2 8 The Lewis and Clark Expedition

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The Lewis and Clark Expedition: 

The Lewis and Clark Expedition BY Brian Feeley June 10, 2004 Mr. Tomlin


Introduction In 1803 Thomas Jefferson sent Meriwether Lewis and William Clark's Corps of Discovery to find a water route to the Pacific and explore the uncharted West. He believed woolly mammoths, erupting volcanoes, and a mountain of pure salt awaited them. What they found was no less mind-boggling: some 300 species unknown to science, nearly 50 Indian tribes, and the Rockies.

The Route: 

The Route

The Louisiana Purchase: 

The Louisiana Purchase Thomas Jefferson expanded the United States by purchasing all of France’s North American territory. This created an abundance of unexplored land that made settlers hungry to migrate.

Jefferson’s Letter: 

Jefferson’s Letter Washington D.C., June 20, 1803 To Meriwether Lewis Esquire, Captain of the first regiment of Infantry of the United States of America. The Object of your mission is to explore the Missouri river & such principal stream of it as by it's course and communication with the waters of the Pacific ocean, whether the Columbia, Oregon, Colorado or any other river may offer the most direct & practicable water communication across this continent for the purpose of commerce.

BIO: Meriwether Lewis: 

BIO: Meriwether Lewis Meriwether Lewis was born in Albemarle County, Virginia, on August 18, 1774, the second child and first son of William and Lucy Meriwether Lewis. His father, who had served as a lieutenant in the Continental Army, died in November 1779. Lewis joined the U.S. Army in 1794, serving six years in the Frontier Army and rising to the rank of captain in 1800, then serving as paymaster of the First Infantry Regiment of the U.S. Army. In early 1801, Lewis was appointed by President Jefferson to be his personal secretary. Lewis was a childhood protege of Jefferson’s, and they renewed their bond years later while Lewis was on army duty in Charlottesville, Virginia.

BIO: William Clark: 

BIO: William Clark Captain William Clark, the red-haired co-captain of the Corps of Discovery, was born on August 1, 1770, the sixth son and ninth child from a family of 10 children. All of Clark’s brothers were Revolutionary War veterans, including the famed George Rogers Clark, who commanded Virginia’s troops in the Kentucky region during Jefferson’s term as Virginia governor. Clark began his military career at age 19 when he joined the Kentucky Militia. He later joined the regular army and was promoted to lieutenant. By 1795, he had received successive promotions to leadership positions, eventually attaining the rank of Captain. Ensign Meriwether Lewis was among men assigned to Clark. The two struck up a lasting friendship that would lead to their co-commanding the Corps of Discovery.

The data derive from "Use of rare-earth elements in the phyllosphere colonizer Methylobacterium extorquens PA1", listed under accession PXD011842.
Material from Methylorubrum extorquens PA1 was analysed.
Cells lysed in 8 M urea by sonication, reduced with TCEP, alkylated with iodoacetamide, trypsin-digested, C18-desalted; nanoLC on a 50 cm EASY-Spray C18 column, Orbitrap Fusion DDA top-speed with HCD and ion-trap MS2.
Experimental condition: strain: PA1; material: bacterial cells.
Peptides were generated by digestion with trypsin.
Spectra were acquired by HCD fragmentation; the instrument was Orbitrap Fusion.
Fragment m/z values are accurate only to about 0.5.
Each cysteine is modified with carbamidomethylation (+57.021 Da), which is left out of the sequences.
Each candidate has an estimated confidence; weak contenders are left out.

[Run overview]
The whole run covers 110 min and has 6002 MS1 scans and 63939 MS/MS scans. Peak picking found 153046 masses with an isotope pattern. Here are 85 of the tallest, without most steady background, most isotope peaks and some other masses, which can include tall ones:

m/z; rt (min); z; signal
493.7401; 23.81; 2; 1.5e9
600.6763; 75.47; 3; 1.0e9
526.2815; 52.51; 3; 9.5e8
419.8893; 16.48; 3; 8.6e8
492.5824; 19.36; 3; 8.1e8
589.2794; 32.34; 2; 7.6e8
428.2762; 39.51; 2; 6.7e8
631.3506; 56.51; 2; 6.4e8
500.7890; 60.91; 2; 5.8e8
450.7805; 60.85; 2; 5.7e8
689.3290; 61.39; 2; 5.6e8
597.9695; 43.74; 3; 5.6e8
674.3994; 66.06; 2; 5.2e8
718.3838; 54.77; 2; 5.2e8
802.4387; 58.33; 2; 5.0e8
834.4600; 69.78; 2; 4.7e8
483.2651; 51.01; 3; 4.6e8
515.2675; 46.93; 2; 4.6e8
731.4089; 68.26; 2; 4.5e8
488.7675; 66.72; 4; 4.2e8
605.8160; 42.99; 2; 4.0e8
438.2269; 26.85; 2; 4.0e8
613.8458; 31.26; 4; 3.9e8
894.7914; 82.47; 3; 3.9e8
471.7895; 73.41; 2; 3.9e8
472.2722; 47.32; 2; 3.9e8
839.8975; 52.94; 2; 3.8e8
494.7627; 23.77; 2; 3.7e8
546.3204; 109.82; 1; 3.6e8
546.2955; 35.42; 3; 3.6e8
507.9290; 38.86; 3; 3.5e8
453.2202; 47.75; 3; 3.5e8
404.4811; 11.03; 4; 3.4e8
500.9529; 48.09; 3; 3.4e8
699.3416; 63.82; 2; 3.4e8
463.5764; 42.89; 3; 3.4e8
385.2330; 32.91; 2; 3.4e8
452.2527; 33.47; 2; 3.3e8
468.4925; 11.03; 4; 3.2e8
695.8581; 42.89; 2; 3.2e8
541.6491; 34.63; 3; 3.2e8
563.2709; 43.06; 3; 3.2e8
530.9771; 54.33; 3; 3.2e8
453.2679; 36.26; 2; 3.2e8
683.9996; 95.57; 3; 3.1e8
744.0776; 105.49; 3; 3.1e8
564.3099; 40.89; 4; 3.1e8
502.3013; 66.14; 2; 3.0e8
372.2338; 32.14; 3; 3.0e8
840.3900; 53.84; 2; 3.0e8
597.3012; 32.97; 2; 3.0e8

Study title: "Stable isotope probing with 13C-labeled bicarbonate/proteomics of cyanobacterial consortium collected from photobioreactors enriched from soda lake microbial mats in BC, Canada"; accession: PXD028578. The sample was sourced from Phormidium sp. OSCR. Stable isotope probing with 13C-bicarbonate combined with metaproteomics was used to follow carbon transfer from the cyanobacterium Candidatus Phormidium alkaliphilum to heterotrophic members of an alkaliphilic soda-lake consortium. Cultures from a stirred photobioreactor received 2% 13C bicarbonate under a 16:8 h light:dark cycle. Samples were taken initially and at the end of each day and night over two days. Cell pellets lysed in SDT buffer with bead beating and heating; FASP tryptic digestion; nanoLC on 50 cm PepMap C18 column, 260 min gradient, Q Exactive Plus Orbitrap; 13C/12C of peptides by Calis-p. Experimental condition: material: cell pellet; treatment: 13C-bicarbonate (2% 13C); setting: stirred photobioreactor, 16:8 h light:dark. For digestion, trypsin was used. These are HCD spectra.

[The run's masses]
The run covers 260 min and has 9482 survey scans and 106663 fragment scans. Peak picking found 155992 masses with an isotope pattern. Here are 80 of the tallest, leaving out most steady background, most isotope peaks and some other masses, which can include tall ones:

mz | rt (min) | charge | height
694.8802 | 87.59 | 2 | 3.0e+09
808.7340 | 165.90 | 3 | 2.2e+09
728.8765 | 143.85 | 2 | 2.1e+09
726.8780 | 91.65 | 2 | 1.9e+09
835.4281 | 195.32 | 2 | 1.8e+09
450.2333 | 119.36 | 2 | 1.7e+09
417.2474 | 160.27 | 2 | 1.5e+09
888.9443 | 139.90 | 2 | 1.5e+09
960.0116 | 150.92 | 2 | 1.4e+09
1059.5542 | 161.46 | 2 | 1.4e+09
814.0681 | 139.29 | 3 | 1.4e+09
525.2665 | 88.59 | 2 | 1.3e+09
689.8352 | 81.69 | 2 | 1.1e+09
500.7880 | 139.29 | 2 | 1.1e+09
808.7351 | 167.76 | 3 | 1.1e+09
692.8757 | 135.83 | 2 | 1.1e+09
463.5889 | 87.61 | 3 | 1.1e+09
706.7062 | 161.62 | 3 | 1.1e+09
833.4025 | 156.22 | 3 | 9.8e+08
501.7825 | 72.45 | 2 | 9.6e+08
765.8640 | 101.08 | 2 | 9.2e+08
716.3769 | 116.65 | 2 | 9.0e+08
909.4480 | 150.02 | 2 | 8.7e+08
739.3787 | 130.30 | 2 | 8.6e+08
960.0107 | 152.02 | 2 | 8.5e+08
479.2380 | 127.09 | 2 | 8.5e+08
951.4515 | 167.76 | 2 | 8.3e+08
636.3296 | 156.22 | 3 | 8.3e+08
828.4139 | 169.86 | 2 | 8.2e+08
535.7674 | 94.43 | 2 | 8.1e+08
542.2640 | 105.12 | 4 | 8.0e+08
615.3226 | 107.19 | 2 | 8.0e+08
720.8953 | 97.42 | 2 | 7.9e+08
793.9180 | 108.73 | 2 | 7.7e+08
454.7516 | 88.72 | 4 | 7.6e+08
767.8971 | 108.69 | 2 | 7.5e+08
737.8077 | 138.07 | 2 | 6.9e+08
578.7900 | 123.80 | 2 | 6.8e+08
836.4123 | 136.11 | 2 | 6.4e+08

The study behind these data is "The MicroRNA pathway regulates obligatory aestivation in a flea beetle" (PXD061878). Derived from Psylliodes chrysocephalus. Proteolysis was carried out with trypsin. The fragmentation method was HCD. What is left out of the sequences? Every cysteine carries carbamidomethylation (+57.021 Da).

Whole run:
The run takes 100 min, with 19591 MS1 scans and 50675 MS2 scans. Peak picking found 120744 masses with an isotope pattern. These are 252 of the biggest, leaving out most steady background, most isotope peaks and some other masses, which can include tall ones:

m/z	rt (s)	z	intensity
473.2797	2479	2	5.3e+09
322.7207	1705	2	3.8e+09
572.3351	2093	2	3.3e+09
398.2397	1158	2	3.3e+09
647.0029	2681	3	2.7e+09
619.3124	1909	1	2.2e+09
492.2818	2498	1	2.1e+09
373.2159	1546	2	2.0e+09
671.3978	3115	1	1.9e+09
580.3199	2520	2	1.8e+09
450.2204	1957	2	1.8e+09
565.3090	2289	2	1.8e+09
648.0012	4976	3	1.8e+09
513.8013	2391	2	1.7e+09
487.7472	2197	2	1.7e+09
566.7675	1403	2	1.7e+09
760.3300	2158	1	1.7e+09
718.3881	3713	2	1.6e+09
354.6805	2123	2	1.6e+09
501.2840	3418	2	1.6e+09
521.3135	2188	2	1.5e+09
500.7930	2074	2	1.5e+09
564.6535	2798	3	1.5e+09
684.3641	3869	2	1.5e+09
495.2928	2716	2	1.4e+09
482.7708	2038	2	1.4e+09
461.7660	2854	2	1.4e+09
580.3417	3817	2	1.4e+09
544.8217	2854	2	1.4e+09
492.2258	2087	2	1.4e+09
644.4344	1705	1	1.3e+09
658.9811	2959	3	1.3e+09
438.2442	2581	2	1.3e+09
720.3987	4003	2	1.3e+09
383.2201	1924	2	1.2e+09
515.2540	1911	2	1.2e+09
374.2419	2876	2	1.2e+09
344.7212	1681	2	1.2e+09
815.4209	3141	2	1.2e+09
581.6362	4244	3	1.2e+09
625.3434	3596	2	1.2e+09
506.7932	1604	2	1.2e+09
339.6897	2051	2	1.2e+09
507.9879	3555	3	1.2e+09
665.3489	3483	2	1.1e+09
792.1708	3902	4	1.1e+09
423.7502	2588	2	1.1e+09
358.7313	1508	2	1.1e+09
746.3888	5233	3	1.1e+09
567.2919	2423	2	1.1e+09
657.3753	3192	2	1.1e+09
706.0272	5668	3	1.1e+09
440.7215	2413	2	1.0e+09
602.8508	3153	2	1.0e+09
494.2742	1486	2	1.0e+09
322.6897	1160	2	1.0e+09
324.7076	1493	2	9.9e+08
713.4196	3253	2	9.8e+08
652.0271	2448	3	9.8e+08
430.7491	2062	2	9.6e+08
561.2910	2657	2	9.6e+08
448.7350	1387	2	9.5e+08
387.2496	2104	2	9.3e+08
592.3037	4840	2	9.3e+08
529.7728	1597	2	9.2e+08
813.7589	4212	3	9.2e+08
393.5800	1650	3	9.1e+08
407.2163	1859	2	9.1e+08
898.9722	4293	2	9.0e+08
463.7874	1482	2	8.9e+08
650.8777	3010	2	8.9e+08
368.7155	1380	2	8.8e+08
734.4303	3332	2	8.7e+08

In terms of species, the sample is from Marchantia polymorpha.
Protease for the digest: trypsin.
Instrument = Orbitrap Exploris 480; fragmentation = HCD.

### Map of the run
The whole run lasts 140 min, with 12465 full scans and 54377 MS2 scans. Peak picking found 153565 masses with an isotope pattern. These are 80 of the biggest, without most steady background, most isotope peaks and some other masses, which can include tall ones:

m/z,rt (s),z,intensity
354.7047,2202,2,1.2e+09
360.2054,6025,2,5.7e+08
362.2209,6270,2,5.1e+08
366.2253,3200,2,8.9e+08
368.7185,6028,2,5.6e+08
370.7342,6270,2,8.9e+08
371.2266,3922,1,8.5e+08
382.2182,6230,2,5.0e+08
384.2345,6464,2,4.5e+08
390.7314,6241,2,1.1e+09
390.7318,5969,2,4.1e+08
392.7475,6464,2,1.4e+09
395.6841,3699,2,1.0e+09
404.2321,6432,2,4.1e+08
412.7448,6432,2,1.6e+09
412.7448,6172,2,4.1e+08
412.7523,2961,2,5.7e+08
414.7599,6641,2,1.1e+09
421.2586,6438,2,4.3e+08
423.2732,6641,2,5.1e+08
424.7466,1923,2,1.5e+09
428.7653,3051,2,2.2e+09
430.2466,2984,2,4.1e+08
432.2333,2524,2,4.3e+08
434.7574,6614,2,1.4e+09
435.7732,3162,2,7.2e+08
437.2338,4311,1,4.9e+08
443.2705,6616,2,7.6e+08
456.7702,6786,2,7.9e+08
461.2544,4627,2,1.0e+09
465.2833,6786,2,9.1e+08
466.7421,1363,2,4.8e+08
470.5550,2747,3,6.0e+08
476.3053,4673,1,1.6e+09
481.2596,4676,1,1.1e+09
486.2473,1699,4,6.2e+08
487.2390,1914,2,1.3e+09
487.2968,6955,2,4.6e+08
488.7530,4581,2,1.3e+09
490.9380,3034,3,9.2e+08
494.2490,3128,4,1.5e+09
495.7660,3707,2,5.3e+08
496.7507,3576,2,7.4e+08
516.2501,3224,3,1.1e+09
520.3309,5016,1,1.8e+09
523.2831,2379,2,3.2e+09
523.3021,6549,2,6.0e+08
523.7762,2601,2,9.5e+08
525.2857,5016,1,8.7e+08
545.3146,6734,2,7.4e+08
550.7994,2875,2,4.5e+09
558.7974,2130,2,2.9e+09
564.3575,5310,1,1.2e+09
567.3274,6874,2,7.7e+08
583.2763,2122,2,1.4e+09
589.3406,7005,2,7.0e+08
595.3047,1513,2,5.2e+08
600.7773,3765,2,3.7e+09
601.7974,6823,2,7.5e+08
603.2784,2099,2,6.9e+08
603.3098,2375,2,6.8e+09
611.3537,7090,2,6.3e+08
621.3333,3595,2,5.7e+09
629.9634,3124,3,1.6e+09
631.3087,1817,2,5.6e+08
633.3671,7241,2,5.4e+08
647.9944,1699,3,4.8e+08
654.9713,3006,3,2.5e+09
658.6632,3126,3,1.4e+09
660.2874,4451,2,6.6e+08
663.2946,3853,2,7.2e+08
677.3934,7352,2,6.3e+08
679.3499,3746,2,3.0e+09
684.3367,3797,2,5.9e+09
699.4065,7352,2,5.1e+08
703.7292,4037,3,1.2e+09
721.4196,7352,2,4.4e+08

Contemplation at Mandon: 

Contemplation at Mandon Although the search for a Northwest Passage was paramount, the Lewis and Clark expedition was also a combined anthropological, diplomatic, and commercial mission to the Missouri River Indian tribes. Meriwether Lewis's standard speech promised military protection and trade advantages in return for peace. The first nations to hear this pitch were the Otos and the Missouris, at a council held on August 3, north of present-day Omaha, Nebraska. The Indians responded favorably, for they needed both market commodities and protection from their northern neighbors, the Teton Sioux.

Standoff With the Teton Sioux September 01-30, 1804 : 

Standoff With the Teton Sioux September 01-30, 1804 The Teton Sioux greeted the expedition and its gifts—a medal, a military coat, and a cocked hat—with ill-disguised hostility. One of the Teton chiefs demanded a boat as the price of passage. When the Indians became threatening, the expedition prepared to meet force with force: Clark drew his sword, and Lewis turned the keelboat's swivel gun on the Sioux. At the last moment both sides pulled back, and the crisis was over. Nevertheless, the expedition had failed to deliver on Jefferson's hopes for friendly relations with the Sioux. The Americans headed up the river—with a potential enemy behind them and a fast-approaching winter ahead.

Among the Nez Perce April 29-June 09, 1806 : 

Among the Nez Perce April 29-June 09, 1806 Almost out of food, the expedition arrived back in Nez Perce territory, where it had to wait until the weather improved before trying to cross the snow-covered Bitterroots. Until their departure the men faced a diet of dried fish and roots, with occasional meat—deer, elk, horse, or dog. During the wait with the Nez Perce, Lewis busied himself with ethnography and nature studies, Clark with treating sick members of the tribe. By early June the expedition was equipped with fresh horses and ready to continue east. Against the advice of the Nez Perce—who believed that the Americans could not make it across the Bitterroots until July—Lewis and Clark left Camp Choppunish and set out for the mountains.

DISCOVERY: Plains Horned Toad : 

DISCOVERY: Plains Horned Toad First Noted by Expedition: May 18, 1804; Lewis sent a specimen to Jefferson from St. Louis, Missouri. Description: Flat-bodied lizard with large crown of spines on head; two center spines longest. Two rows of pointed scales fringe each side. Red to yellow to gray; dark spots have light rear margins. Dark lines radiate from eye. Length: 2.5-7.1 in (6.3-18.1 cm). Habitat: From sea level to 6,000 ft (1,800 m) in dry areas, mostly open country with loose soil supporting grass, mesquite, cactus. Range: Kansas to Texas and west to southeastern Arizona. Isolated population in Louisiana; introduced in northern Florida

Goal: The Rockies: 

Goal: The Rockies In early May the expedition almost lost one of its two pirogues when a sudden gust of wind caught the sails and heeled the vessel over on its side. Only quick action by Sacagawea, who was riding in the vessel, saved precious journals and supplies that otherwise would have been lost. The young woman reached into the river and retrieved as much as she could. By now Lewis and Clark were growing ever more anxious to catch sight of the Rockies, the mountain barrier they knew they would have to cross. In the last week of May, Lewis saw the mountains for the first time. He was filled with joy, immediately tempered by a realization of the challenge that lay ahead. The captains were eager to reach the Rockies, but progress was slow along the frequently bending river, which was now shallow and filled with jutting rocks.

Journal Entry: William Clark: